Posted Aug 5 2012 10:16AM
Steve Nash is gone, to the Lakers in a sign-and-trade. Grant Hill is gone, to the Clippers as a free agent. These are good things.
Not how they happened, necessarily, especially the way the Suns maneuvered themselves into a position of weakness in dealing Nash. But now, at least, the Suns can cross the bridge to the future. It might not be pretty in the standings for a while, but at least it is moving on, and few teams, if any, so desperately needed to get on with their life.
On the other hand, it might not be that ugly in the standings either. New acquisitions Luis Scola and Goran Dragic join with returning double-double man Marcin Gortat and Jared Dudley. They'll have lottery pick Kendall Marshall for point-guard depth behind Dragic. They aren't starting from the bottom.
Of course Nash and Hill will be missed. There will be anguishing weeks in the schedule. Fans will hurt seeing the demon Lakers come through town a couple times, especially if Los Angeles is still among the elite and Kobe Bryant is playing with a blinding swagger thanks to his new backcourt partner, Nash.
But this will be the first season of building for something, not the first season without Nash and Hill. The end of holding on to something that had not existed since the 2010 run to the Western Conference final, when even that accomplishment was unexpected.
"It's going to be different," Markieff Morris said. "But somebody has to step up to be the leader. We're just trying to find ourselves without those guys here."
Who will lead? Morris finds himself as one of the longest-tenured Suns, since he's in his second season and all. But Dudley is the one who has really been around forever. He arrived in December 2008. Dragic is in the conversation with an asterisk. He was with the Suns from the start of the 2008-09 season before being traded to the Rockets for Aaron Brooks in February 2011.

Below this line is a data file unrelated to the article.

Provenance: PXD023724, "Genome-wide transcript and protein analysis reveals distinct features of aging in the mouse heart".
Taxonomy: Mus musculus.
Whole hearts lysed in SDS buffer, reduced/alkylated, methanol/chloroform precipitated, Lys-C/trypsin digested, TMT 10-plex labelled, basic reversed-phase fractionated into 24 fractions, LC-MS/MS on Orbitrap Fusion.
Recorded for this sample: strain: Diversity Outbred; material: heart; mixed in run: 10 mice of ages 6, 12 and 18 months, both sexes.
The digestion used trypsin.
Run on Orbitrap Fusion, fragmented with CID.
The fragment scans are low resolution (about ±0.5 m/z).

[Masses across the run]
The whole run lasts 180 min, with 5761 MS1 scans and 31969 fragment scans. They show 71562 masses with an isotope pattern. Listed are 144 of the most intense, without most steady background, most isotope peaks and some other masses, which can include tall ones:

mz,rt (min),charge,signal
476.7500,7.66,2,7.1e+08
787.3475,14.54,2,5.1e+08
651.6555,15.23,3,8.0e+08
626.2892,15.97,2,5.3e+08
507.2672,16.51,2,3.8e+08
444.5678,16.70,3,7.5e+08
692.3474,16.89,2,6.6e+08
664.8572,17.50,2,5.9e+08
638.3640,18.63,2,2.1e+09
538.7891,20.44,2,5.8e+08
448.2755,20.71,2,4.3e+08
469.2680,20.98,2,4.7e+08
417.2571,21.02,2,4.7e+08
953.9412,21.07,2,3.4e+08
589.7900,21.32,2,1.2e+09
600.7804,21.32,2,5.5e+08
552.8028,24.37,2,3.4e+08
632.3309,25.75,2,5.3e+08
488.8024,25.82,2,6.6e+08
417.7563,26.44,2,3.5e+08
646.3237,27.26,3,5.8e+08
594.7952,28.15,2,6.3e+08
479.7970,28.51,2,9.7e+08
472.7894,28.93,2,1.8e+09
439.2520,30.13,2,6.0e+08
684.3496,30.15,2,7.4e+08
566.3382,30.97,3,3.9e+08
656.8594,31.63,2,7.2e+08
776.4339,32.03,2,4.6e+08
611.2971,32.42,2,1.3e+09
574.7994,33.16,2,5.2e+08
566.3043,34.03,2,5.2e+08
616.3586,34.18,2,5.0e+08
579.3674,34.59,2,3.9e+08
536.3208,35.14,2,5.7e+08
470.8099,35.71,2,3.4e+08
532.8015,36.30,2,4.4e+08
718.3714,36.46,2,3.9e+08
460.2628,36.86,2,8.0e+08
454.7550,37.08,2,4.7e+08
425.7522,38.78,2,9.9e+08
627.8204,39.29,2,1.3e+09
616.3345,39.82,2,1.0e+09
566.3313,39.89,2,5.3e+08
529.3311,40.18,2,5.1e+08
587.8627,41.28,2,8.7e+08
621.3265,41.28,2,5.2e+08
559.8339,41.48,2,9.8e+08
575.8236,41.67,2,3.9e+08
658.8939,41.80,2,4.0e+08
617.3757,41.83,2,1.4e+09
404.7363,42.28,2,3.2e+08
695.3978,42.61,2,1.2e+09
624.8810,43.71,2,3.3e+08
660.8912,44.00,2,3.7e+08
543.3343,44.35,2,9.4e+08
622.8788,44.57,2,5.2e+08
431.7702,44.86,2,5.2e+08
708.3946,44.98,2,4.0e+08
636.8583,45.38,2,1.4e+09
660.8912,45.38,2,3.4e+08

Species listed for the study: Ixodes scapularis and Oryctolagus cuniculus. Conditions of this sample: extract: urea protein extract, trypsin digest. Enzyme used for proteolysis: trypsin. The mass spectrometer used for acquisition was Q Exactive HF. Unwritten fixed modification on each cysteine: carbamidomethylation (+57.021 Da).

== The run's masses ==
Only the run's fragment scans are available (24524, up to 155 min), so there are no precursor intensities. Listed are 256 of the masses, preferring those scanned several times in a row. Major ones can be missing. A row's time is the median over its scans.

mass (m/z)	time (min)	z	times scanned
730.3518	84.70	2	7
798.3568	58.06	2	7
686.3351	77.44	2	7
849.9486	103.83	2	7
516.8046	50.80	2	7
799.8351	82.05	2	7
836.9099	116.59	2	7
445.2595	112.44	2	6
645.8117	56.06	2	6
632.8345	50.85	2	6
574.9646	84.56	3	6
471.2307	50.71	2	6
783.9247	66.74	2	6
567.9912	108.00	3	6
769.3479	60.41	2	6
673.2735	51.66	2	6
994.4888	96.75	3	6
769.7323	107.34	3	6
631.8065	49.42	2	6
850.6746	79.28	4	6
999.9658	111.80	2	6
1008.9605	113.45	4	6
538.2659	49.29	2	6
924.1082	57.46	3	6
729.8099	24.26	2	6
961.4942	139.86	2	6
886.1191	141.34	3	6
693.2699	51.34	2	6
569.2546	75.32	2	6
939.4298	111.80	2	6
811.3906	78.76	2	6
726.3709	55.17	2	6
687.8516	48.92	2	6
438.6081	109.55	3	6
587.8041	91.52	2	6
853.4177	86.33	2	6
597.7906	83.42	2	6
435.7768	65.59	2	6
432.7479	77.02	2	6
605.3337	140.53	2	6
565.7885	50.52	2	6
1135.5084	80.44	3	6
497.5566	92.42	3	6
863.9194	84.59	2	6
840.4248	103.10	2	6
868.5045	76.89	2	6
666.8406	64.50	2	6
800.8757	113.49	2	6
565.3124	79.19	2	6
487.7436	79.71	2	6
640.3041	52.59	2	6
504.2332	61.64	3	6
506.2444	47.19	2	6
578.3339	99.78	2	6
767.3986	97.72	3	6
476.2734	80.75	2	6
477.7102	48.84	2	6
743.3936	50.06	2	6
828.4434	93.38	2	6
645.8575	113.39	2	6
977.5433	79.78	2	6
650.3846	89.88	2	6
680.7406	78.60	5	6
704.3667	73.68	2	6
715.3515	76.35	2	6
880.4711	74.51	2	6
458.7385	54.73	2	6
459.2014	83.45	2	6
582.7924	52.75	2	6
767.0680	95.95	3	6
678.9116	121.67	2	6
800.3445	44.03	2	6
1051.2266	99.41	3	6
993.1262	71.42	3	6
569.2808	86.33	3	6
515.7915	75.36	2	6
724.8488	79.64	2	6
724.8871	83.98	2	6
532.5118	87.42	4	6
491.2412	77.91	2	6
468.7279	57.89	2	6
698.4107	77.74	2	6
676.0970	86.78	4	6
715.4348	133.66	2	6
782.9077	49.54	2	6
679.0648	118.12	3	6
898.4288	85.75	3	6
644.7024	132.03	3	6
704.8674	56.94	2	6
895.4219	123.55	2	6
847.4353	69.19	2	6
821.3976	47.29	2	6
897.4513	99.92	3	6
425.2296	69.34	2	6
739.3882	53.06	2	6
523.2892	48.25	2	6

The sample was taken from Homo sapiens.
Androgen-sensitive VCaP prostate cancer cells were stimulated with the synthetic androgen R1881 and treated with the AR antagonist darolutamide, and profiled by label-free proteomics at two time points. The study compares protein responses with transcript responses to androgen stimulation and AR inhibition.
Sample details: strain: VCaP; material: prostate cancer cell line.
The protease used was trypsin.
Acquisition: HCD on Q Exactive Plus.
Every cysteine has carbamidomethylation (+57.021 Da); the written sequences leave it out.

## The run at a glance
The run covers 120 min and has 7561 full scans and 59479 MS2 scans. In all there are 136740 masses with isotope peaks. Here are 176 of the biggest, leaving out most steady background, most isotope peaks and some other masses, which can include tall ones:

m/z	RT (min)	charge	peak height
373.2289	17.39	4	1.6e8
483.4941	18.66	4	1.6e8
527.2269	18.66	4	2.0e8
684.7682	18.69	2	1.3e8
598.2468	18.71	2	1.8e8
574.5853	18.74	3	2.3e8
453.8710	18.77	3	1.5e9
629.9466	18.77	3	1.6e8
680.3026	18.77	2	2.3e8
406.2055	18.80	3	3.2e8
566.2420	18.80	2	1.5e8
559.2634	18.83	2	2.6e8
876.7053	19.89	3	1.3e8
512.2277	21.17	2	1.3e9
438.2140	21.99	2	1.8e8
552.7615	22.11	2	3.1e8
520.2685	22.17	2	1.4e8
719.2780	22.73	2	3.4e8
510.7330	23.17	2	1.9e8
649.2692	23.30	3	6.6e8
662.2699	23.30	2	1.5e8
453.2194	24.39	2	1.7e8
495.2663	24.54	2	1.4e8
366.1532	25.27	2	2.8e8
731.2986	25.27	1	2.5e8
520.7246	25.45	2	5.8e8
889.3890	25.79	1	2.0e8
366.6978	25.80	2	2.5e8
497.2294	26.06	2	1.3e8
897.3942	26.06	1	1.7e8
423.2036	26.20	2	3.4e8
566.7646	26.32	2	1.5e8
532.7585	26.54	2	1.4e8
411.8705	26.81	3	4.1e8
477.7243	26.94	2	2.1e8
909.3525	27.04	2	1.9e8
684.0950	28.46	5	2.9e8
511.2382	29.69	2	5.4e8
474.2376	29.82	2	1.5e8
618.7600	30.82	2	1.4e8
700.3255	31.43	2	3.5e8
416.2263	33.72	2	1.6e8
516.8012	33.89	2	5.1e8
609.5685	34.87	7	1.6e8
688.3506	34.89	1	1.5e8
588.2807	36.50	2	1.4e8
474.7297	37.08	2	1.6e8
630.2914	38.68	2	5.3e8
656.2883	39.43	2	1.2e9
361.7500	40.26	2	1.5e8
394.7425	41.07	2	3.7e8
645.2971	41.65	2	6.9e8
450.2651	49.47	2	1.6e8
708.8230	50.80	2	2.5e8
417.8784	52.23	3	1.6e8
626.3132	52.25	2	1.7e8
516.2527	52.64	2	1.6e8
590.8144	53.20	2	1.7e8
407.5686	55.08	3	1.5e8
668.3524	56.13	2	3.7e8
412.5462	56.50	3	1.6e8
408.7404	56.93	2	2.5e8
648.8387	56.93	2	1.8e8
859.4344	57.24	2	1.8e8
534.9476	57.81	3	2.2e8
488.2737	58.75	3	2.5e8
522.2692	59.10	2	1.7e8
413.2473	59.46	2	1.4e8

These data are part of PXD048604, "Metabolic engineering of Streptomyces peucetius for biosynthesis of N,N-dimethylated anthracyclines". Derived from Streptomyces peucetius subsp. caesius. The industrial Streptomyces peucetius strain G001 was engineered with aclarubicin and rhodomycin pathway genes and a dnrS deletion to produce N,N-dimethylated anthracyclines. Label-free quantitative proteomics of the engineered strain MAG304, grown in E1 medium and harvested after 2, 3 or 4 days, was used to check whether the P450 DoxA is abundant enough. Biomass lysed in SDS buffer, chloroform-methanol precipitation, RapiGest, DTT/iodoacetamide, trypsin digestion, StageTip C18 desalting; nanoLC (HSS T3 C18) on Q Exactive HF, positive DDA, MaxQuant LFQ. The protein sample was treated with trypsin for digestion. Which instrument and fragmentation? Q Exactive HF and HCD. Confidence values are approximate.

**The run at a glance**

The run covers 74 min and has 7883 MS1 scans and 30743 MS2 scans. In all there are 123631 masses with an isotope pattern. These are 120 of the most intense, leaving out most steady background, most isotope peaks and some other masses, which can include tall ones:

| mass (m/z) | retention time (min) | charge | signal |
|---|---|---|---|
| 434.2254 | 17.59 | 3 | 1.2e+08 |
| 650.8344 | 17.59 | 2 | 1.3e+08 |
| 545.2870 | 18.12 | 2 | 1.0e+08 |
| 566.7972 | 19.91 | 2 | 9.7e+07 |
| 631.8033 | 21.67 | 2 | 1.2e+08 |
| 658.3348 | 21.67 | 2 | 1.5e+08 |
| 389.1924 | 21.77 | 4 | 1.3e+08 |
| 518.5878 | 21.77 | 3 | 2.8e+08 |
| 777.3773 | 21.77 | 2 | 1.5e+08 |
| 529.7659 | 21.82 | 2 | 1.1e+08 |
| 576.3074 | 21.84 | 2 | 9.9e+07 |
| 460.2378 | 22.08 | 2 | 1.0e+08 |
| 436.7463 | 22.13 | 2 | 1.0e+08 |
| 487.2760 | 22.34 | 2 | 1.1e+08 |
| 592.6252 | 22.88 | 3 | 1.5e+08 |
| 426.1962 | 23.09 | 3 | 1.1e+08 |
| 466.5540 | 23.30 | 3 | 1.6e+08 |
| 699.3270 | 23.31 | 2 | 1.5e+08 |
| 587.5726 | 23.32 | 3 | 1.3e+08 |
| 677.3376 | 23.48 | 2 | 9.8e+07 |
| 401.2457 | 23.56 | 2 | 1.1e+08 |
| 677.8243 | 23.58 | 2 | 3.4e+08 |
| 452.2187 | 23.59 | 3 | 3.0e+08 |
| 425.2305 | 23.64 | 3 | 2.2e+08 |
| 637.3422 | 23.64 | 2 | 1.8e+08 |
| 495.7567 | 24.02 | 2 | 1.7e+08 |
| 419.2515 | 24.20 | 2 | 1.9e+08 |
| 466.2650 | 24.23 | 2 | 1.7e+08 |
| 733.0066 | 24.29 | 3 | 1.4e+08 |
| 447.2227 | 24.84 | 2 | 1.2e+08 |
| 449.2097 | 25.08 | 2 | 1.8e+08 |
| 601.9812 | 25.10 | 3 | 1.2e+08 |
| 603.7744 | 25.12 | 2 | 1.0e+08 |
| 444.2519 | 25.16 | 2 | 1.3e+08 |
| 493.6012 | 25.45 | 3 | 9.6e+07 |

"Eventually there was going to have to be closure," coach Alvin Gentry said. "The organization decided to do it right now, so it's just a matter of us taking that transition and moving into another phase of Suns basketball."
The phase of new blood.
"I think it's good for us and I think it's good for Steve also," Gentry said. "It puts him in a good place where he has a chance maybe to win a championship. The same thing with Grant. Now we've got good young players and we've got to develop them and we've got to try to make this transition and try to get back to where we're a factor in the West and a factor in the NBA."
Adding a lottery pick -- Marshall, in this case -- and being involved in free agency and the trade market were always obvious options. The Suns signed Dragic, even after picking Marshall at No. 13 as the best pass-first point guard in the Draft, and then Michael Beasley as the projected starting small forward. They re-signed Shannon Brown. They dealt Robin Lopez, Hakim Warrick, cash and a second-round pick in a three-way trade with the Hornets and Timberwolves that returned Wesley Johnson and a first-rounder, plus also cleared the potential for $15 million in cap space next summer.
Scola, though, was unexpected, and he is key to the new Suns. Once the Rockets amnestied him and the Suns won the claim, he became the kind of boost that greatly accelerates a move to the future. Phoenix, after years of sifting through power-forward candidates, suddenly had a windfall answer with a durable, skilled offensive presence to play alongside Gortat's dependable rebounding.
With Beasley (or Dudley) projected to start at small forward, Gortat at center and Scola, the new frontcourt had quickly come together.
"The one word I'll preach is patience," Gentry said. "It's not anything that's going to happen overnight. I do think that at some stage, we'll kind of get it together and it will come together, but I don't think it's just going to be something where we walk out October 1st and everything is there. It's going to be a process, and the fans and everybody else has to be patient enough to understand that."
They should understand that, through the losses and the disappointment of splitting with Nash and Hill. It's a good thing.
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